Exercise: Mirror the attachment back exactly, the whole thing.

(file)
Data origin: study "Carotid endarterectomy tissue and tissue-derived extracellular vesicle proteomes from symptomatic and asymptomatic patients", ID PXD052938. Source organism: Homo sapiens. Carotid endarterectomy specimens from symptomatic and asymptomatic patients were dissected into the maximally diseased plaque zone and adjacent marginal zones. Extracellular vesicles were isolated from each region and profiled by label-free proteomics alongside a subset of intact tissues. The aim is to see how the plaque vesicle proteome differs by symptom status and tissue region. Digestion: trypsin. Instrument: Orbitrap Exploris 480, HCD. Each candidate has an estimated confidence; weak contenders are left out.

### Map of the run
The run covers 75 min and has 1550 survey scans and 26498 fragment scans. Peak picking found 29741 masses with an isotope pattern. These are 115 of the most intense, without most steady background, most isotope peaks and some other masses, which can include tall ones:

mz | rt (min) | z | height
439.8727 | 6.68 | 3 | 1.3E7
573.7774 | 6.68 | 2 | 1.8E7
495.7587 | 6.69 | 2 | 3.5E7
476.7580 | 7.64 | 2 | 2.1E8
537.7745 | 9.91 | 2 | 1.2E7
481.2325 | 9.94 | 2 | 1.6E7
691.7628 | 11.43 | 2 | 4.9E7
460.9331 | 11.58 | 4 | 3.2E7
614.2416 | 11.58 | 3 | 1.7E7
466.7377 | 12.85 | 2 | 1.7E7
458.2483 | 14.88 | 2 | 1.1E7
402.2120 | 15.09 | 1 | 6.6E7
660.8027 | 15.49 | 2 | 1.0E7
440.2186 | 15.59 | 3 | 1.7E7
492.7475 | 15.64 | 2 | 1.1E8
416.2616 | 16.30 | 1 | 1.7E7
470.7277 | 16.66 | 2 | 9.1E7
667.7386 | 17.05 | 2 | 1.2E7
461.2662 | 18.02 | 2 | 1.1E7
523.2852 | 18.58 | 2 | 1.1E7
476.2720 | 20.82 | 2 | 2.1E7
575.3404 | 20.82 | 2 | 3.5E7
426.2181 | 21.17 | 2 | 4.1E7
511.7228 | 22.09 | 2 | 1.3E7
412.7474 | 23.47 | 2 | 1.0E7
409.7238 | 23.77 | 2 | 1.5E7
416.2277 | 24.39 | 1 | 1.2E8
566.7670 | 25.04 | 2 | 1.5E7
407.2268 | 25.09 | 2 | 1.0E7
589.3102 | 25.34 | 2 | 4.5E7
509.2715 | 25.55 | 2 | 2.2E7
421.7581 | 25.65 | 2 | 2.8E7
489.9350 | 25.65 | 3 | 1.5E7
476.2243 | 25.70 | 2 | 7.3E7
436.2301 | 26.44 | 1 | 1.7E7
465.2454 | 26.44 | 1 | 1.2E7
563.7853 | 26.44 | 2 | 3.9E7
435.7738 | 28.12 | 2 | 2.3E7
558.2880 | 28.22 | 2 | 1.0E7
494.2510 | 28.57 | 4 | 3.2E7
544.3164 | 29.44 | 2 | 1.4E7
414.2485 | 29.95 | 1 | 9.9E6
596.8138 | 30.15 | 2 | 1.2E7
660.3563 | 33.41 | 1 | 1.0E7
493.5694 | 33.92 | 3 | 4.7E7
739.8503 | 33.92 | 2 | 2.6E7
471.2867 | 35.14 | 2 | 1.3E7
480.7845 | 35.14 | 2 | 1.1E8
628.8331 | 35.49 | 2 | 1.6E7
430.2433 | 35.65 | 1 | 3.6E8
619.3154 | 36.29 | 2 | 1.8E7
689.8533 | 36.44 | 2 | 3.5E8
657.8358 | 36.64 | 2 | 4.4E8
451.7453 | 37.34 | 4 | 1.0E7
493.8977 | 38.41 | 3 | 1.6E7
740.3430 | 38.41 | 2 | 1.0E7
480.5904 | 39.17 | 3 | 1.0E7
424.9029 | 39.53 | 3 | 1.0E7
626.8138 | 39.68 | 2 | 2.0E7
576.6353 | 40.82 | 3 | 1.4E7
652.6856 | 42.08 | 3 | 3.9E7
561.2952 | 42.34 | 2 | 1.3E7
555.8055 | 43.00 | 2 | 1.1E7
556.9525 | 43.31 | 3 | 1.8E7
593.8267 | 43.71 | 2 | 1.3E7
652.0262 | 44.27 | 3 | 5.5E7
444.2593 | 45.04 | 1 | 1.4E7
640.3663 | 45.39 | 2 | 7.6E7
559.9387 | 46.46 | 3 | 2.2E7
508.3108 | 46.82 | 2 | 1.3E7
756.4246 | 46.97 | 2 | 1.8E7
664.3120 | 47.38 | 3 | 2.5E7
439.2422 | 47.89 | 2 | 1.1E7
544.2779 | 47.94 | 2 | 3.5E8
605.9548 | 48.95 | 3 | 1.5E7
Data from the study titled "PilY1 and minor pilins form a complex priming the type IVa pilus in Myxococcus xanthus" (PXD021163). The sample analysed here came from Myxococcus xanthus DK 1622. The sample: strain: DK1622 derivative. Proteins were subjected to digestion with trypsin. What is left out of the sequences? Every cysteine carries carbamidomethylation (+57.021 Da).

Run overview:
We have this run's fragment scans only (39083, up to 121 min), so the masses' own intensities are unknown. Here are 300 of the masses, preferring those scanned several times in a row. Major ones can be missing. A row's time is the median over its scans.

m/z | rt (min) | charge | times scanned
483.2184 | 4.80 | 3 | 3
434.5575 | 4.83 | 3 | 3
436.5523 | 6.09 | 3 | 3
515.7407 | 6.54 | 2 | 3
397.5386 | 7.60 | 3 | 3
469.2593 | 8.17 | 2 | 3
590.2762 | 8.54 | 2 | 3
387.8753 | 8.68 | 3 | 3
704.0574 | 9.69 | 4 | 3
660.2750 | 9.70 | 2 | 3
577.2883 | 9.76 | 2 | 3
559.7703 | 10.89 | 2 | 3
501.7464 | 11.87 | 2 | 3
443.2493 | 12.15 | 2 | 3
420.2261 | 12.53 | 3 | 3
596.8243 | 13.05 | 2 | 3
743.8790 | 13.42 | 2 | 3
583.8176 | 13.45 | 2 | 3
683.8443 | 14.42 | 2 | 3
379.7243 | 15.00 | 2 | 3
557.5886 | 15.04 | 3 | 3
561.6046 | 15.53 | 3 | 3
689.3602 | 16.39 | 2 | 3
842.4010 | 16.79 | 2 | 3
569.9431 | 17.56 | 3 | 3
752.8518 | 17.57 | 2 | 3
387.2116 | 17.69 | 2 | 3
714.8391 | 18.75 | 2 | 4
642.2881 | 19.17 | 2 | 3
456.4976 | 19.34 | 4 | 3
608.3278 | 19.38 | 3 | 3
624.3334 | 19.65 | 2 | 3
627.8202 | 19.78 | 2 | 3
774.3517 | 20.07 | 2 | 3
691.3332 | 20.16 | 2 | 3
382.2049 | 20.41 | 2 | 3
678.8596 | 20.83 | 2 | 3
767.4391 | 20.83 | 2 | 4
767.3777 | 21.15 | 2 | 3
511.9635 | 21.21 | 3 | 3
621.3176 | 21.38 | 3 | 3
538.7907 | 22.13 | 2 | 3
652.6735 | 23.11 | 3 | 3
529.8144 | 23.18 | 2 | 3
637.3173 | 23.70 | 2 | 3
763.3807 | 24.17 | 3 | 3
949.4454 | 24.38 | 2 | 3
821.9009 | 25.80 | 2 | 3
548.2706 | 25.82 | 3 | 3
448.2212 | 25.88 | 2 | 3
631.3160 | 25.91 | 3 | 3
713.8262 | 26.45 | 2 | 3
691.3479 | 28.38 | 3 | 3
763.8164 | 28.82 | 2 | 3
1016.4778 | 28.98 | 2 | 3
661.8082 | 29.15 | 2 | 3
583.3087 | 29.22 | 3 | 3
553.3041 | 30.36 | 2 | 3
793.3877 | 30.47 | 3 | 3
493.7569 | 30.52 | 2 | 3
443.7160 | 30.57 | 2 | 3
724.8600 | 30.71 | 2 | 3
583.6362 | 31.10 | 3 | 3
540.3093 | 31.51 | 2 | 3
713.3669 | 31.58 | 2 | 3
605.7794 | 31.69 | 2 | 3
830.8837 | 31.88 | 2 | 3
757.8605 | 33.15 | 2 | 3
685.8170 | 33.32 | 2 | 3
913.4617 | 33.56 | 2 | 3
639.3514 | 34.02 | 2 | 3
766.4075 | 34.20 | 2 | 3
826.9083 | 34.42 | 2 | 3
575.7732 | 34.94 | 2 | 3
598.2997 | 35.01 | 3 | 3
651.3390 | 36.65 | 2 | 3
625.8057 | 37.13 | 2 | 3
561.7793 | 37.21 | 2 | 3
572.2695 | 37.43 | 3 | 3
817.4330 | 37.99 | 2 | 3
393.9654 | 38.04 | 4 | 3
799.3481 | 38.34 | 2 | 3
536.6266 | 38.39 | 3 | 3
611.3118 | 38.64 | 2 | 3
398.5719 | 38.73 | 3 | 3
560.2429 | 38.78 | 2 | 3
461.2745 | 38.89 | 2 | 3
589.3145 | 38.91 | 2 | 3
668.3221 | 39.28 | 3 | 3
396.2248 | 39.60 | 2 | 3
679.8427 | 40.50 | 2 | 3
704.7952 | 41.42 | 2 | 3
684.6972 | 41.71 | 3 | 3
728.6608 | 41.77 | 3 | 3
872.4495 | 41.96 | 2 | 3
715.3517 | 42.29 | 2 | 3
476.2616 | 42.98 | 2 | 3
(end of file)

Data origin: study "Carotid endarterectomy tissue and tissue-derived extracellular vesicle proteomes from symptomatic and asymptomatic patients", ID PXD052938. Source organism: Homo sapiens. Carotid endarterectomy specimens from symptomatic and asymptomatic patients were dissected into the maximally diseased plaque zone and adjacent marginal zones. Extracellular vesicles were isolated from each region and profiled by label-free proteomics alongside a subset of intact tissues. The aim is to see how the plaque vesicle proteome differs by symptom status and tissue region. Digestion: trypsin. Instrument: Orbitrap Exploris 480, HCD. Each candidate has an estimated confidence; weak contenders are left out.

### Map of the run
The run covers 75 min and has 1550 survey scans and 26498 fragment scans. Peak picking found 29741 masses with an isotope pattern. These are 115 of the most intense, without most steady background, most isotope peaks and some other masses, which can include tall ones:

mz | rt (min) | z | height
439.8727 | 6.68 | 3 | 1.3E7
573.7774 | 6.68 | 2 | 1.8E7
495.7587 | 6.69 | 2 | 3.5E7
476.7580 | 7.64 | 2 | 2.1E8
537.7745 | 9.91 | 2 | 1.2E7
481.2325 | 9.94 | 2 | 1.6E7
691.7628 | 11.43 | 2 | 4.9E7
460.9331 | 11.58 | 4 | 3.2E7
614.2416 | 11.58 | 3 | 1.7E7
466.7377 | 12.85 | 2 | 1.7E7
458.2483 | 14.88 | 2 | 1.1E7
402.2120 | 15.09 | 1 | 6.6E7
660.8027 | 15.49 | 2 | 1.0E7
440.2186 | 15.59 | 3 | 1.7E7
492.7475 | 15.64 | 2 | 1.1E8
416.2616 | 16.30 | 1 | 1.7E7
470.7277 | 16.66 | 2 | 9.1E7
667.7386 | 17.05 | 2 | 1.2E7
461.2662 | 18.02 | 2 | 1.1E7
523.2852 | 18.58 | 2 | 1.1E7
476.2720 | 20.82 | 2 | 2.1E7
575.3404 | 20.82 | 2 | 3.5E7
426.2181 | 21.17 | 2 | 4.1E7
511.7228 | 22.09 | 2 | 1.3E7
412.7474 | 23.47 | 2 | 1.0E7
409.7238 | 23.77 | 2 | 1.5E7
416.2277 | 24.39 | 1 | 1.2E8
566.7670 | 25.04 | 2 | 1.5E7
407.2268 | 25.09 | 2 | 1.0E7
589.3102 | 25.34 | 2 | 4.5E7
509.2715 | 25.55 | 2 | 2.2E7
421.7581 | 25.65 | 2 | 2.8E7
489.9350 | 25.65 | 3 | 1.5E7
476.2243 | 25.70 | 2 | 7.3E7
436.2301 | 26.44 | 1 | 1.7E7
465.2454 | 26.44 | 1 | 1.2E7
563.7853 | 26.44 | 2 | 3.9E7
435.7738 | 28.12 | 2 | 2.3E7
558.2880 | 28.22 | 2 | 1.0E7
494.2510 | 28.57 | 4 | 3.2E7
544.3164 | 29.44 | 2 | 1.4E7
414.2485 | 29.95 | 1 | 9.9E6
596.8138 | 30.15 | 2 | 1.2E7
660.3563 | 33.41 | 1 | 1.0E7
493.5694 | 33.92 | 3 | 4.7E7
739.8503 | 33.92 | 2 | 2.6E7
471.2867 | 35.14 | 2 | 1.3E7
480.7845 | 35.14 | 2 | 1.1E8
628.8331 | 35.49 | 2 | 1.6E7
430.2433 | 35.65 | 1 | 3.6E8
619.3154 | 36.29 | 2 | 1.8E7
689.8533 | 36.44 | 2 | 3.5E8
657.8358 | 36.64 | 2 | 4.4E8
451.7453 | 37.34 | 4 | 1.0E7
493.8977 | 38.41 | 3 | 1.6E7
740.3430 | 38.41 | 2 | 1.0E7
480.5904 | 39.17 | 3 | 1.0E7
424.9029 | 39.53 | 3 | 1.0E7
626.8138 | 39.68 | 2 | 2.0E7
576.6353 | 40.82 | 3 | 1.4E7
652.6856 | 42.08 | 3 | 3.9E7
561.2952 | 42.34 | 2 | 1.3E7
555.8055 | 43.00 | 2 | 1.1E7
556.9525 | 43.31 | 3 | 1.8E7
593.8267 | 43.71 | 2 | 1.3E7
652.0262 | 44.27 | 3 | 5.5E7
444.2593 | 45.04 | 1 | 1.4E7
640.3663 | 45.39 | 2 | 7.6E7
559.9387 | 46.46 | 3 | 2.2E7
508.3108 | 46.82 | 2 | 1.3E7
756.4246 | 46.97 | 2 | 1.8E7
664.3120 | 47.38 | 3 | 2.5E7
439.2422 | 47.89 | 2 | 1.1E7
544.2779 | 47.94 | 2 | 3.5E8
605.9548 | 48.95 | 3 | 1.5E7
Data from the study titled "PilY1 and minor pilins form a complex priming the type IVa pilus in Myxococcus xanthus" (PXD021163). The sample analysed here came from Myxococcus xanthus DK 1622. The sample: strain: DK1622 derivative. Proteins were subjected to digestion with trypsin. What is left out of the sequences? Every cysteine carries carbamidomethylation (+57.021 Da).

Run overview:
We have this run's fragment scans only (39083, up to 121 min), so the masses' own intensities are unknown. Here are 300 of the masses, preferring those scanned several times in a row. Major ones can be missing. A row's time is the median over its scans.

m/z | rt (min) | charge | times scanned
483.2184 | 4.80 | 3 | 3
434.5575 | 4.83 | 3 | 3
436.5523 | 6.09 | 3 | 3
515.7407 | 6.54 | 2 | 3
397.5386 | 7.60 | 3 | 3
469.2593 | 8.17 | 2 | 3
590.2762 | 8.54 | 2 | 3
387.8753 | 8.68 | 3 | 3
704.0574 | 9.69 | 4 | 3
660.2750 | 9.70 | 2 | 3
577.2883 | 9.76 | 2 | 3
559.7703 | 10.89 | 2 | 3
501.7464 | 11.87 | 2 | 3
443.2493 | 12.15 | 2 | 3
420.2261 | 12.53 | 3 | 3
596.8243 | 13.05 | 2 | 3
743.8790 | 13.42 | 2 | 3
583.8176 | 13.45 | 2 | 3
683.8443 | 14.42 | 2 | 3
379.7243 | 15.00 | 2 | 3
557.5886 | 15.04 | 3 | 3
561.6046 | 15.53 | 3 | 3
689.3602 | 16.39 | 2 | 3
842.4010 | 16.79 | 2 | 3
569.9431 | 17.56 | 3 | 3
752.8518 | 17.57 | 2 | 3
387.2116 | 17.69 | 2 | 3
714.8391 | 18.75 | 2 | 4
642.2881 | 19.17 | 2 | 3
456.4976 | 19.34 | 4 | 3
608.3278 | 19.38 | 3 | 3
624.3334 | 19.65 | 2 | 3
627.8202 | 19.78 | 2 | 3
774.3517 | 20.07 | 2 | 3
691.3332 | 20.16 | 2 | 3
382.2049 | 20.41 | 2 | 3
678.8596 | 20.83 | 2 | 3
767.4391 | 20.83 | 2 | 4
767.3777 | 21.15 | 2 | 3
511.9635 | 21.21 | 3 | 3
621.3176 | 21.38 | 3 | 3
538.7907 | 22.13 | 2 | 3
652.6735 | 23.11 | 3 | 3
529.8144 | 23.18 | 2 | 3
637.3173 | 23.70 | 2 | 3
763.3807 | 24.17 | 3 | 3
949.4454 | 24.38 | 2 | 3
821.9009 | 25.80 | 2 | 3
548.2706 | 25.82 | 3 | 3
448.2212 | 25.88 | 2 | 3
631.3160 | 25.91 | 3 | 3
713.8262 | 26.45 | 2 | 3
691.3479 | 28.38 | 3 | 3
763.8164 | 28.82 | 2 | 3
1016.4778 | 28.98 | 2 | 3
661.8082 | 29.15 | 2 | 3
583.3087 | 29.22 | 3 | 3
553.3041 | 30.36 | 2 | 3
793.3877 | 30.47 | 3 | 3
493.7569 | 30.52 | 2 | 3
443.7160 | 30.57 | 2 | 3
724.8600 | 30.71 | 2 | 3
583.6362 | 31.10 | 3 | 3
540.3093 | 31.51 | 2 | 3
713.3669 | 31.58 | 2 | 3
605.7794 | 31.69 | 2 | 3
830.8837 | 31.88 | 2 | 3
757.8605 | 33.15 | 2 | 3
685.8170 | 33.32 | 2 | 3
913.4617 | 33.56 | 2 | 3
639.3514 | 34.02 | 2 | 3
766.4075 | 34.20 | 2 | 3
826.9083 | 34.42 | 2 | 3
575.7732 | 34.94 | 2 | 3
598.2997 | 35.01 | 3 | 3
651.3390 | 36.65 | 2 | 3
625.8057 | 37.13 | 2 | 3
561.7793 | 37.21 | 2 | 3
572.2695 | 37.43 | 3 | 3
817.4330 | 37.99 | 2 | 3
393.9654 | 38.04 | 4 | 3
799.3481 | 38.34 | 2 | 3
536.6266 | 38.39 | 3 | 3
611.3118 | 38.64 | 2 | 3
398.5719 | 38.73 | 3 | 3
560.2429 | 38.78 | 2 | 3
461.2745 | 38.89 | 2 | 3
589.3145 | 38.91 | 2 | 3
668.3221 | 39.28 | 3 | 3
396.2248 | 39.60 | 2 | 3
679.8427 | 40.50 | 2 | 3
704.7952 | 41.42 | 2 | 3
684.6972 | 41.71 | 3 | 3
728.6608 | 41.77 | 3 | 3
872.4495 | 41.96 | 2 | 3
715.3517 | 42.29 | 2 | 3
476.2616 | 42.98 | 2 | 3